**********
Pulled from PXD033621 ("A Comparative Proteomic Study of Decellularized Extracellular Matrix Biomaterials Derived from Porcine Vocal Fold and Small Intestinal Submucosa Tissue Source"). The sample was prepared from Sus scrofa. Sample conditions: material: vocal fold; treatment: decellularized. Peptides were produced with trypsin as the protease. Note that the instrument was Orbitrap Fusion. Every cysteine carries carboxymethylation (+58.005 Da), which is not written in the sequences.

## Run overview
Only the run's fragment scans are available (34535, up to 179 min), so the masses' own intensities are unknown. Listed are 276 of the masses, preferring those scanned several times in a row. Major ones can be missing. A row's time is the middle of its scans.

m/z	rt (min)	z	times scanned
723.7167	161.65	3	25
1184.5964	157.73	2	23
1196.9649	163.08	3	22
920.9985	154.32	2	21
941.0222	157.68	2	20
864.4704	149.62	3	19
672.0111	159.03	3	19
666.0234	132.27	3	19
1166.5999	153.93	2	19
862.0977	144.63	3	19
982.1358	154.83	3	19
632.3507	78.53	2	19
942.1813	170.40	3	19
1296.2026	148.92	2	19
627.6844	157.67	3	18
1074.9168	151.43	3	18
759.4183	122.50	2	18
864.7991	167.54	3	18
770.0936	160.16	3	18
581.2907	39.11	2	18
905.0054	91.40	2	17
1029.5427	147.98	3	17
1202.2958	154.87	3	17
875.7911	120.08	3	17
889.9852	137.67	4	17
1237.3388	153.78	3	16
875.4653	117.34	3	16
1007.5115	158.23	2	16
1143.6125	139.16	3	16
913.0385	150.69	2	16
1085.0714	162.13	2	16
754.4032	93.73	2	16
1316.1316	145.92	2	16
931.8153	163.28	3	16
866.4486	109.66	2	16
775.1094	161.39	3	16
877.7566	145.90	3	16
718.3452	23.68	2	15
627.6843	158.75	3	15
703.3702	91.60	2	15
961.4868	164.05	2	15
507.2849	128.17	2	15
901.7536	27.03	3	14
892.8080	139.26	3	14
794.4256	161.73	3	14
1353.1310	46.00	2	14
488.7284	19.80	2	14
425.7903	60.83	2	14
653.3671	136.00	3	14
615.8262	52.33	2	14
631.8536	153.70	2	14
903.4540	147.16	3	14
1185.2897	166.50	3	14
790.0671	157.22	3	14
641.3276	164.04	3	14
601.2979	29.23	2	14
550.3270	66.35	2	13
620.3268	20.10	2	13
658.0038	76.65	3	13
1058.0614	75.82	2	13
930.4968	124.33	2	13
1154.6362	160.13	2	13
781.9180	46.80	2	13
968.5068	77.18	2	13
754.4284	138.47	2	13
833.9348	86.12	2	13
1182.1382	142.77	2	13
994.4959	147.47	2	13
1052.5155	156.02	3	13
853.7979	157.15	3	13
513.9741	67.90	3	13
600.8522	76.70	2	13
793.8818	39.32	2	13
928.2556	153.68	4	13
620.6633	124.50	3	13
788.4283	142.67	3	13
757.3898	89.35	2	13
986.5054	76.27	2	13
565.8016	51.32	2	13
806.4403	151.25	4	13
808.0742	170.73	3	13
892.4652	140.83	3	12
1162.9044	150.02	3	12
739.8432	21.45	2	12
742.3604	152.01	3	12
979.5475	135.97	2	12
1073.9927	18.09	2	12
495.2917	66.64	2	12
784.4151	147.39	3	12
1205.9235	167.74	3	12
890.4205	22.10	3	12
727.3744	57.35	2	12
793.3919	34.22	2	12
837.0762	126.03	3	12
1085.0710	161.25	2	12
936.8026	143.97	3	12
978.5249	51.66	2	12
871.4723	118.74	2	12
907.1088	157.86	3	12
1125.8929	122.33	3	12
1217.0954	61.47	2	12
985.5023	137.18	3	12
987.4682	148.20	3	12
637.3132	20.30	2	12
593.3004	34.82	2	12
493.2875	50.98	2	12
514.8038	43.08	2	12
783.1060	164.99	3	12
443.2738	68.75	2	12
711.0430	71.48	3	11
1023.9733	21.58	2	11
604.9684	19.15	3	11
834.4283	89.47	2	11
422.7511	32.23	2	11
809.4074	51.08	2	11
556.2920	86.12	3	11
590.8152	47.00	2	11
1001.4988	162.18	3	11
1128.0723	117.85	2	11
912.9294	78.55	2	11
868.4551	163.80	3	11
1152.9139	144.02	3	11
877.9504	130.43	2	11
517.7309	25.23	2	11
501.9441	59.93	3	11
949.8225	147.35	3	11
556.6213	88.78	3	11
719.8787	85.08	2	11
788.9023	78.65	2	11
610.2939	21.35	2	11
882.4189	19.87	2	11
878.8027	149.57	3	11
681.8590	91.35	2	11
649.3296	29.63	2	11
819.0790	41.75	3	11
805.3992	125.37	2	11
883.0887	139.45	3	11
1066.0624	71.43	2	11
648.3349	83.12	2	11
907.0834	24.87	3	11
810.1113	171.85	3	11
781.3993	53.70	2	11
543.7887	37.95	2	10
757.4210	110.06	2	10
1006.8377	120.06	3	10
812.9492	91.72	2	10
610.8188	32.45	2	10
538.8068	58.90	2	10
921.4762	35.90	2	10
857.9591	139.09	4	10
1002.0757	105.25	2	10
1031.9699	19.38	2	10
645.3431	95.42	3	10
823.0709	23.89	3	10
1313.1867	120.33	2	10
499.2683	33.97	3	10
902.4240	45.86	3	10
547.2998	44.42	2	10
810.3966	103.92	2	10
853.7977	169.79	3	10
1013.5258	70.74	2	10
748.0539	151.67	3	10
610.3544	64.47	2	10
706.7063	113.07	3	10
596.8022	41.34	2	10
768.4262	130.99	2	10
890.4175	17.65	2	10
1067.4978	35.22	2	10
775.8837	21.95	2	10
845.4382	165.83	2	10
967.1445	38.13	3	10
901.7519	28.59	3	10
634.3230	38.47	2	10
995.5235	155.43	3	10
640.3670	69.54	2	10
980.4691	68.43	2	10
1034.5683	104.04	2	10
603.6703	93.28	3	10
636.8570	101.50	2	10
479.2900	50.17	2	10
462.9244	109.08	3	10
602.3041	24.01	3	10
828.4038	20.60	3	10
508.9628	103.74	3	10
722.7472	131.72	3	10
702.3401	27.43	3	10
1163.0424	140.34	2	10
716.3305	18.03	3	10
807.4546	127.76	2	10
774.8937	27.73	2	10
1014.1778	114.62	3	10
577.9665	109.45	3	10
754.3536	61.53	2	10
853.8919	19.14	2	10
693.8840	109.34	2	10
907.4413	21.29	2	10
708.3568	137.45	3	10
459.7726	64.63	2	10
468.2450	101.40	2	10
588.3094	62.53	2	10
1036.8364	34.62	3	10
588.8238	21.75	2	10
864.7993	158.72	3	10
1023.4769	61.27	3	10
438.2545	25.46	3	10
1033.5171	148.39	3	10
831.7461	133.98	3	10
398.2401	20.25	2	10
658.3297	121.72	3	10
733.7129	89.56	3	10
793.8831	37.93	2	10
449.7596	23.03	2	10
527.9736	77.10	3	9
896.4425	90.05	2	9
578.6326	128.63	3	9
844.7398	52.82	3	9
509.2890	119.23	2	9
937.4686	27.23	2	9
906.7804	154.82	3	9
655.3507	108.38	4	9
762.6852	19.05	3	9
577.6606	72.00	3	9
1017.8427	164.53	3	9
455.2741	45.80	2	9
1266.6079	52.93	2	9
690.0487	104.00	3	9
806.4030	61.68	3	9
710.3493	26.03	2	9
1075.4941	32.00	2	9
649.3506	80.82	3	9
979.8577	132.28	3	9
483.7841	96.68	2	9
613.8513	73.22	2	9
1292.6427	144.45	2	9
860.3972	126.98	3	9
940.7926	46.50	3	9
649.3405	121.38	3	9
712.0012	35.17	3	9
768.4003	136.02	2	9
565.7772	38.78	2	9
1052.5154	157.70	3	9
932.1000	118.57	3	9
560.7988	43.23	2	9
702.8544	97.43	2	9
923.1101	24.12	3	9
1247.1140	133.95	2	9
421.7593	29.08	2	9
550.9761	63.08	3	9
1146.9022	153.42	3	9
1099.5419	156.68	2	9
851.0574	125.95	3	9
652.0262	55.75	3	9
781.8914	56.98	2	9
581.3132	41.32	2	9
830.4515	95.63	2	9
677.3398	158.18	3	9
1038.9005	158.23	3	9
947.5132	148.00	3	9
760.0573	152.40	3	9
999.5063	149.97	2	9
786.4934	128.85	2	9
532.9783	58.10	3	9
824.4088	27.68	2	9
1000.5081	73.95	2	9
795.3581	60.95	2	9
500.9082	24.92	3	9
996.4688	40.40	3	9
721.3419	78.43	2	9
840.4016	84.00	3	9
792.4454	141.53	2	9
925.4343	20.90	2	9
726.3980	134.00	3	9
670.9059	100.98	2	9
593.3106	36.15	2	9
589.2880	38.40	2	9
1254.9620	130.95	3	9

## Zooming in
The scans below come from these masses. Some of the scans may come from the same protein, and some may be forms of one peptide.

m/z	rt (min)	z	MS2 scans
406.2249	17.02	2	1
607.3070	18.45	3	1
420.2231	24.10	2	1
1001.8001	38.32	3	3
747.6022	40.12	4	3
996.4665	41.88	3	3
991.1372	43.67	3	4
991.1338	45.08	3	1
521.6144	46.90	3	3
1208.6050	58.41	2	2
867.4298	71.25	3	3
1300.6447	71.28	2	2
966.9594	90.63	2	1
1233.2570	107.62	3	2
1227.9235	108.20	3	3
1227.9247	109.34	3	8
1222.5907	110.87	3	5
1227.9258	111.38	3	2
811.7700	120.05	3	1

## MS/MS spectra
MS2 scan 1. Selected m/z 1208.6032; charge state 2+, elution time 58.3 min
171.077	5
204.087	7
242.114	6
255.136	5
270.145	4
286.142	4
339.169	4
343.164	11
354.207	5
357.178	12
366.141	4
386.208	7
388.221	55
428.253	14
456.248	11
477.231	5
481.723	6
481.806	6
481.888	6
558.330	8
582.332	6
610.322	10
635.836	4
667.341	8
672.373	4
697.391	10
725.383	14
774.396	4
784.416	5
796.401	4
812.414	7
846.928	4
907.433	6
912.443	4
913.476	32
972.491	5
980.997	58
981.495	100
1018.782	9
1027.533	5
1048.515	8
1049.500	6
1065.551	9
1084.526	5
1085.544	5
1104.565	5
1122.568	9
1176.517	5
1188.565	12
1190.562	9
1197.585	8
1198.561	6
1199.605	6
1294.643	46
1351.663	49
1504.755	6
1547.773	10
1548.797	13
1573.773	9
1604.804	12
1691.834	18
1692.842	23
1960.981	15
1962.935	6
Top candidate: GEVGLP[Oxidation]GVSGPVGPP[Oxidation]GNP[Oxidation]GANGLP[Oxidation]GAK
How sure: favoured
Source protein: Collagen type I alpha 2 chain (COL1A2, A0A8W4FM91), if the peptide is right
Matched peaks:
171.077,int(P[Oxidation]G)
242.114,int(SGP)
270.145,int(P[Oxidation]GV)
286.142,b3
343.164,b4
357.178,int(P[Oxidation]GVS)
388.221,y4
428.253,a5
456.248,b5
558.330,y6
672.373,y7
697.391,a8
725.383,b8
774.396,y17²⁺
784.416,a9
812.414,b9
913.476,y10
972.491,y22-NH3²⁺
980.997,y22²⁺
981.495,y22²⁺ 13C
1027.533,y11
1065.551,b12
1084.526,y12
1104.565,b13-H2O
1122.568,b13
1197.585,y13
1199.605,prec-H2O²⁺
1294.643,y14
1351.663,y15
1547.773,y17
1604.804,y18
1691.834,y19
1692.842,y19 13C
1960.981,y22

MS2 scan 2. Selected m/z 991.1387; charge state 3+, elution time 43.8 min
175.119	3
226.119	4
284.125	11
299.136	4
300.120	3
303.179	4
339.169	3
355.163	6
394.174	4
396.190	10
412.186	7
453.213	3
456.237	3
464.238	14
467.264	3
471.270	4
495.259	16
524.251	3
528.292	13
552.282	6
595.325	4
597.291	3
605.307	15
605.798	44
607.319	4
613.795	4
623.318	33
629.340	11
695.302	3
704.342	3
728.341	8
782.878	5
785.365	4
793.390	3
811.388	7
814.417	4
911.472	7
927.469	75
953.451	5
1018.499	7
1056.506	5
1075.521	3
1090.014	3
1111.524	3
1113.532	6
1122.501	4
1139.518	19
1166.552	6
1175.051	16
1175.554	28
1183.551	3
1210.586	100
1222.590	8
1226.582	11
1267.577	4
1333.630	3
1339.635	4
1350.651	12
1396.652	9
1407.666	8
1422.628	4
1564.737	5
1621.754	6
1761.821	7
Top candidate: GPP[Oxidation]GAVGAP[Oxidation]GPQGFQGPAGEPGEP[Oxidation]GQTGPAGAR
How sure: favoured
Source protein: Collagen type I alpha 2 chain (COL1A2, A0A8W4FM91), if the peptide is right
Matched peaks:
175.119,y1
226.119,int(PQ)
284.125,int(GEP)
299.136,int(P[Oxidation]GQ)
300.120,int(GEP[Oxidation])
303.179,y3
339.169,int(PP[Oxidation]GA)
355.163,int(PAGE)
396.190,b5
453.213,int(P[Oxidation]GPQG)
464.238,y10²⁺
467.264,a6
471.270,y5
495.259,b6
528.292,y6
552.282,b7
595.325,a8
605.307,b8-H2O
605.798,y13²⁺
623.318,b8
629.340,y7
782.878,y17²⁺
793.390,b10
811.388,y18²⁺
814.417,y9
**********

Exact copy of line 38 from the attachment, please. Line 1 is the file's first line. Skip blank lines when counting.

931.8153	163.28	3	16